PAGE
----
“Every problem you’re looking to solve comes with a vast amount of sub-problems to explore”

Add working on a SaaS product on top of that, and you’ve got some really huge complexity in your product and problem statements you need to consider. It’s almost certain that every problem you’re looking to solve comes with a vast amount of sub-problems to explore, and each product or feature you’re building will have numerous use cases and edge cases to consider. I’ve found myself spending much more time in the problem statement phase, pushing myself to ‘go deep’ and get to a place where I’m really clear on the problems to solve, who to solve for, and just as importantly, outlining what we’re not going to solve.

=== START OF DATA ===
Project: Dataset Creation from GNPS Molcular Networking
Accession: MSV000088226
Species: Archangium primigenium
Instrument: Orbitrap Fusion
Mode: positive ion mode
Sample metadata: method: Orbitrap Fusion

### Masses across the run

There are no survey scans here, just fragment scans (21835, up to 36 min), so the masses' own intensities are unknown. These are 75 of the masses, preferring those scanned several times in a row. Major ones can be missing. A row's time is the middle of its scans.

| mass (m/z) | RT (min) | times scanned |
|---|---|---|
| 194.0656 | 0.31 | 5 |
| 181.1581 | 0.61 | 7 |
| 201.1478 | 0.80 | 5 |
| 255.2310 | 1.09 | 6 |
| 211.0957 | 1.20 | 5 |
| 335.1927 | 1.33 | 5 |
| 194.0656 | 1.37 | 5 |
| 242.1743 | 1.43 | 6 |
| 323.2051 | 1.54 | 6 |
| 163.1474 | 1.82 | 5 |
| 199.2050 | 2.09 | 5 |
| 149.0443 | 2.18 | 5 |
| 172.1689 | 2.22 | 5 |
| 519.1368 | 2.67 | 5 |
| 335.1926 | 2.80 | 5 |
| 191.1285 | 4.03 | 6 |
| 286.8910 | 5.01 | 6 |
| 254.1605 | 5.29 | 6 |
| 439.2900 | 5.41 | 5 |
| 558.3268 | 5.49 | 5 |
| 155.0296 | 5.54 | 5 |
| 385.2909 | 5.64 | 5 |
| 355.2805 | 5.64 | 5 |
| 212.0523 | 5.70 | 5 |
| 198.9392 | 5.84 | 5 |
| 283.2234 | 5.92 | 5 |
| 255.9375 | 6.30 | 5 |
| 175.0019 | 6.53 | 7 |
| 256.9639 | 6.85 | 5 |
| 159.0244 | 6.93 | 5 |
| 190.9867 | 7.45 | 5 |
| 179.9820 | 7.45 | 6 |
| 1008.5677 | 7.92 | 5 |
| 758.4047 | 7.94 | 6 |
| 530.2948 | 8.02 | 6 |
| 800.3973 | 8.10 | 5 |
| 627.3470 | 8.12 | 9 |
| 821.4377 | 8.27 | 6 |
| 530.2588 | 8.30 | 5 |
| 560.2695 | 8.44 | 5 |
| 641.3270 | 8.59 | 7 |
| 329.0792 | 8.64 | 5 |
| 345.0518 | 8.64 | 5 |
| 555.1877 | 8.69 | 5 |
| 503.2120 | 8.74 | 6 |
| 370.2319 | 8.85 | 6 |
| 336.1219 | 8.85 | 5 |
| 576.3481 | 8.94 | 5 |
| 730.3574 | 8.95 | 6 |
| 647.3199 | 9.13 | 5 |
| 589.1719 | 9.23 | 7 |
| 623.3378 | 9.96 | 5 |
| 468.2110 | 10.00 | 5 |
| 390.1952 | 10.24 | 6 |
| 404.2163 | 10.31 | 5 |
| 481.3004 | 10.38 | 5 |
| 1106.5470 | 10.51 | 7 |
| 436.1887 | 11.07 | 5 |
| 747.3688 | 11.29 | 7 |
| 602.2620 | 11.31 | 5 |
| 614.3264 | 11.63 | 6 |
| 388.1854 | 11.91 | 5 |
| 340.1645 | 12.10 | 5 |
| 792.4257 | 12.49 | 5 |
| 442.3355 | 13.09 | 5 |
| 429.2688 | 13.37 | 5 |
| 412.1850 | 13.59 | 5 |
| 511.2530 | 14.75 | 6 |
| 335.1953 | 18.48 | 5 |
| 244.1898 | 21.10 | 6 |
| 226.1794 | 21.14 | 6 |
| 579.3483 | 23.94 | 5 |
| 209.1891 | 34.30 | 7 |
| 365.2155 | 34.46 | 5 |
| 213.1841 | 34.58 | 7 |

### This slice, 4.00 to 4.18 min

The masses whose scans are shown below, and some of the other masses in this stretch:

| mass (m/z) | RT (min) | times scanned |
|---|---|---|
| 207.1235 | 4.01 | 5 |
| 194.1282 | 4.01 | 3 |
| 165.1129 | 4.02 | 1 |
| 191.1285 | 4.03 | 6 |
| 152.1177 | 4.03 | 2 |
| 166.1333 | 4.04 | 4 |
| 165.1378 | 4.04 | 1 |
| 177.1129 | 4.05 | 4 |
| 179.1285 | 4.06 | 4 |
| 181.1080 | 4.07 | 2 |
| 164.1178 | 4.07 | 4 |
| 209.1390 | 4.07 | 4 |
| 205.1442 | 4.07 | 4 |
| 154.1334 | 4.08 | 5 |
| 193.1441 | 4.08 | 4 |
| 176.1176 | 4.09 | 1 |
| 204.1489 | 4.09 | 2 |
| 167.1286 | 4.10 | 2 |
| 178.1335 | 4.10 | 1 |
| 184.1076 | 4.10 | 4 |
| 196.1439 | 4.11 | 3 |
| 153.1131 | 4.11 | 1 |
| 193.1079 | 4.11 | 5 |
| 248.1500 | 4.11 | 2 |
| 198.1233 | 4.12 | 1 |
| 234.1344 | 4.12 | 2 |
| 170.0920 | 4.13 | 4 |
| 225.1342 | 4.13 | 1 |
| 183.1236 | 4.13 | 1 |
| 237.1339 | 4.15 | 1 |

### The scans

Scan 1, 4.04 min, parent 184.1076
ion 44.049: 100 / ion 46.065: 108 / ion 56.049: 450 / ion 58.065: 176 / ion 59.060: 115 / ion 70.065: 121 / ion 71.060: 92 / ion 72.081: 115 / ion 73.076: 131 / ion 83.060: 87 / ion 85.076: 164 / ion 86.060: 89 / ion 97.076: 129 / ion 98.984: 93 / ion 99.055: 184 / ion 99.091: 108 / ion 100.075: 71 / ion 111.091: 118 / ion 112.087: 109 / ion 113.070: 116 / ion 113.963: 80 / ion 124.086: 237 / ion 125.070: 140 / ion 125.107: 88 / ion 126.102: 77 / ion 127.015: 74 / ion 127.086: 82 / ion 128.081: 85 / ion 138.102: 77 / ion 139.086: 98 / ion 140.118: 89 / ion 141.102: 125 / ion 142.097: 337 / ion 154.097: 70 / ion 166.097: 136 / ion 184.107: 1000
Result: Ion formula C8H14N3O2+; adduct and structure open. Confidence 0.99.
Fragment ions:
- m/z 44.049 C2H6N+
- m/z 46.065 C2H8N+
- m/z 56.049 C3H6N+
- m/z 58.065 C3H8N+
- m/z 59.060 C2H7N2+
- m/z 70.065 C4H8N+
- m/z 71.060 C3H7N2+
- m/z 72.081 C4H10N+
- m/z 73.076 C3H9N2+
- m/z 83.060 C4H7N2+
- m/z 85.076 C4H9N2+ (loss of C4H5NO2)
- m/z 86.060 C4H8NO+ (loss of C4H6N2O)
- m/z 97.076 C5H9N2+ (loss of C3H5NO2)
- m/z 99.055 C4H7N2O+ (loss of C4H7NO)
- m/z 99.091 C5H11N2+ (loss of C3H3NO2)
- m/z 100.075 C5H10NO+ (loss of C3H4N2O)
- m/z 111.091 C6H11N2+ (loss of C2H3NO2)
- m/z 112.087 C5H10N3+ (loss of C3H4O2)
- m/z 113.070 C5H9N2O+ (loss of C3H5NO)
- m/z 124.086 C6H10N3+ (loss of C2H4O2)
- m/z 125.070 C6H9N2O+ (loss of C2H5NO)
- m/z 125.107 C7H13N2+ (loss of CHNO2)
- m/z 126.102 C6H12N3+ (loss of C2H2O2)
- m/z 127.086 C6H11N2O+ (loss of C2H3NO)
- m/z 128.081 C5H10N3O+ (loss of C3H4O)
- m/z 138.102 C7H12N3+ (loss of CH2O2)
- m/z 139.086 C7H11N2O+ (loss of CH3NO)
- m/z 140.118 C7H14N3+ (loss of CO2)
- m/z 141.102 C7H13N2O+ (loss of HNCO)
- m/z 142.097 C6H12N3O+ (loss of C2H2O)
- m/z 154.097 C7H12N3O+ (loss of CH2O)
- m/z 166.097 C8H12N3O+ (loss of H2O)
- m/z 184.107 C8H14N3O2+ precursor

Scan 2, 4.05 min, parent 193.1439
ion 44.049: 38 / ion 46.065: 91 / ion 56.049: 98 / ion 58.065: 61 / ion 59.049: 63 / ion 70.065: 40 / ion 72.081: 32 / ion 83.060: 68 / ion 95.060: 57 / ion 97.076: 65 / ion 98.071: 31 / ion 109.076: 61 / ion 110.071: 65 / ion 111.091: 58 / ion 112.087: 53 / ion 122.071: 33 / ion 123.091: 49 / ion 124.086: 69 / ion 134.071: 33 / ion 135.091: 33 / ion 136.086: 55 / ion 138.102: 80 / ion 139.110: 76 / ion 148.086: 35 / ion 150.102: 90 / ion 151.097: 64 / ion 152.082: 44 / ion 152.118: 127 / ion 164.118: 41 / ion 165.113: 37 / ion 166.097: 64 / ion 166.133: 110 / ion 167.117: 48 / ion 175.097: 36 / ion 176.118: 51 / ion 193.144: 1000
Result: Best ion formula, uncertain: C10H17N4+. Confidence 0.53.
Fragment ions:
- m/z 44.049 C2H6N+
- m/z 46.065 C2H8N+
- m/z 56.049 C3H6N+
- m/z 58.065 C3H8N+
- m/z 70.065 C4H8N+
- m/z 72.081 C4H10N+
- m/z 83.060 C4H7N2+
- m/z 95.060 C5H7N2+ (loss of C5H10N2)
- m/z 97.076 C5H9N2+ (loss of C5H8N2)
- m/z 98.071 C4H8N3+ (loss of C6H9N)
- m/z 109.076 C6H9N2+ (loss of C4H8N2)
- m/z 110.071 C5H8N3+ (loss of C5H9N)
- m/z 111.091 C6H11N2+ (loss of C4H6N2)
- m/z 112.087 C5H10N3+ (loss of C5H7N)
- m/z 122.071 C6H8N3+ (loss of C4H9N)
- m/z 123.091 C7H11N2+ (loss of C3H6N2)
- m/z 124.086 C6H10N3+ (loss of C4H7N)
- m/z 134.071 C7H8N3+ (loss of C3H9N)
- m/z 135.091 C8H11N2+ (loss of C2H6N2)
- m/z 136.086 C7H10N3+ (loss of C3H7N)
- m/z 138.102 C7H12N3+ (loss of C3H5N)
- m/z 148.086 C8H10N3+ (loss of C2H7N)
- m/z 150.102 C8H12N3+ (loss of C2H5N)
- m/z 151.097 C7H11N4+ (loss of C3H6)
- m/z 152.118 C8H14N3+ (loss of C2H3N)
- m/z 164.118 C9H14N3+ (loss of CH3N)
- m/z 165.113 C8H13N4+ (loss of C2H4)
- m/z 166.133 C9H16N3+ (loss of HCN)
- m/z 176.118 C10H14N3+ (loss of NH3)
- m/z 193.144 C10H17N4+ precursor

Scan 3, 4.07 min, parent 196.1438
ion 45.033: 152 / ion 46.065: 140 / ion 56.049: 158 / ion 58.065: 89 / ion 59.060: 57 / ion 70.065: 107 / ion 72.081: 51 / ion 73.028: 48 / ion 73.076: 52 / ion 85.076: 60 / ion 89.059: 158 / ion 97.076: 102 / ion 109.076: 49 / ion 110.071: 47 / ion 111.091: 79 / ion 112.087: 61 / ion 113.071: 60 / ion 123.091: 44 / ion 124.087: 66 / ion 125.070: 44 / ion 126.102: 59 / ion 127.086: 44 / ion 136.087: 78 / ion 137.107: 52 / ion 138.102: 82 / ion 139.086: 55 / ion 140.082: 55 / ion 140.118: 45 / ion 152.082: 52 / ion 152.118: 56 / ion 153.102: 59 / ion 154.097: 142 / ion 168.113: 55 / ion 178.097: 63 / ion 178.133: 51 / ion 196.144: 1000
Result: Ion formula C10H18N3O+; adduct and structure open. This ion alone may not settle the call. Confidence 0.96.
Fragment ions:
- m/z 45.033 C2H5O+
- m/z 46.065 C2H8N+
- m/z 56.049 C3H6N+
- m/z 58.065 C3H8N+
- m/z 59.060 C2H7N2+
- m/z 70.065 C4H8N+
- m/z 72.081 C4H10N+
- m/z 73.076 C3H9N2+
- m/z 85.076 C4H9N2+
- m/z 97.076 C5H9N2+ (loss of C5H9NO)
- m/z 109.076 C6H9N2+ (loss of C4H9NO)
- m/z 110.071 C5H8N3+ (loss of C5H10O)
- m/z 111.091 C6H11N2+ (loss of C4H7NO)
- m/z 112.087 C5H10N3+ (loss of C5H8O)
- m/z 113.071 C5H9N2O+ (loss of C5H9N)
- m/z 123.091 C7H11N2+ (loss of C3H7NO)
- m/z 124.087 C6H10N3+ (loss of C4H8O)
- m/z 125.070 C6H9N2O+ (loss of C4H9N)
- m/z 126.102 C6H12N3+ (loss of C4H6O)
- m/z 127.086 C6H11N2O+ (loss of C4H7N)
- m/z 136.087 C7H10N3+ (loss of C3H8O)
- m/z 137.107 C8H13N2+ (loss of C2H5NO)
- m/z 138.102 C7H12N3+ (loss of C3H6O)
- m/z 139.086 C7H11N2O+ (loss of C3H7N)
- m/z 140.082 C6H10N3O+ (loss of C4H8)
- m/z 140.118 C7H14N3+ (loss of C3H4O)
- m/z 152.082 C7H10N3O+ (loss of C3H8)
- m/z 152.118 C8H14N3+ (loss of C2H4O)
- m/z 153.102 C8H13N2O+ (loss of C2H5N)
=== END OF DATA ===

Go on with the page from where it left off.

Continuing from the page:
Principle 2: Think big, start small, learn fast

Part of this principle is all about, you guessed it, “thinking big” and exploring a broad range of ways to solve a problem, forcing yourself to stop going directly down the solution approach that perhaps you already had in mind. Once the solution direction is defined, then think about the smallest solution that can solve the customer problem, and scoping here should hurt. Generally, I think this part of the principle is pretty consistent across B2B and B2C, but there are definitely some differences when considering the latter part of the principle: ‘learn fast’. This is absolutely important across all forms of product development, but the ways in which we can learn in B2B vs. B2C can be quite different.

“B2B product management has much more focus on running betas to validate products and features”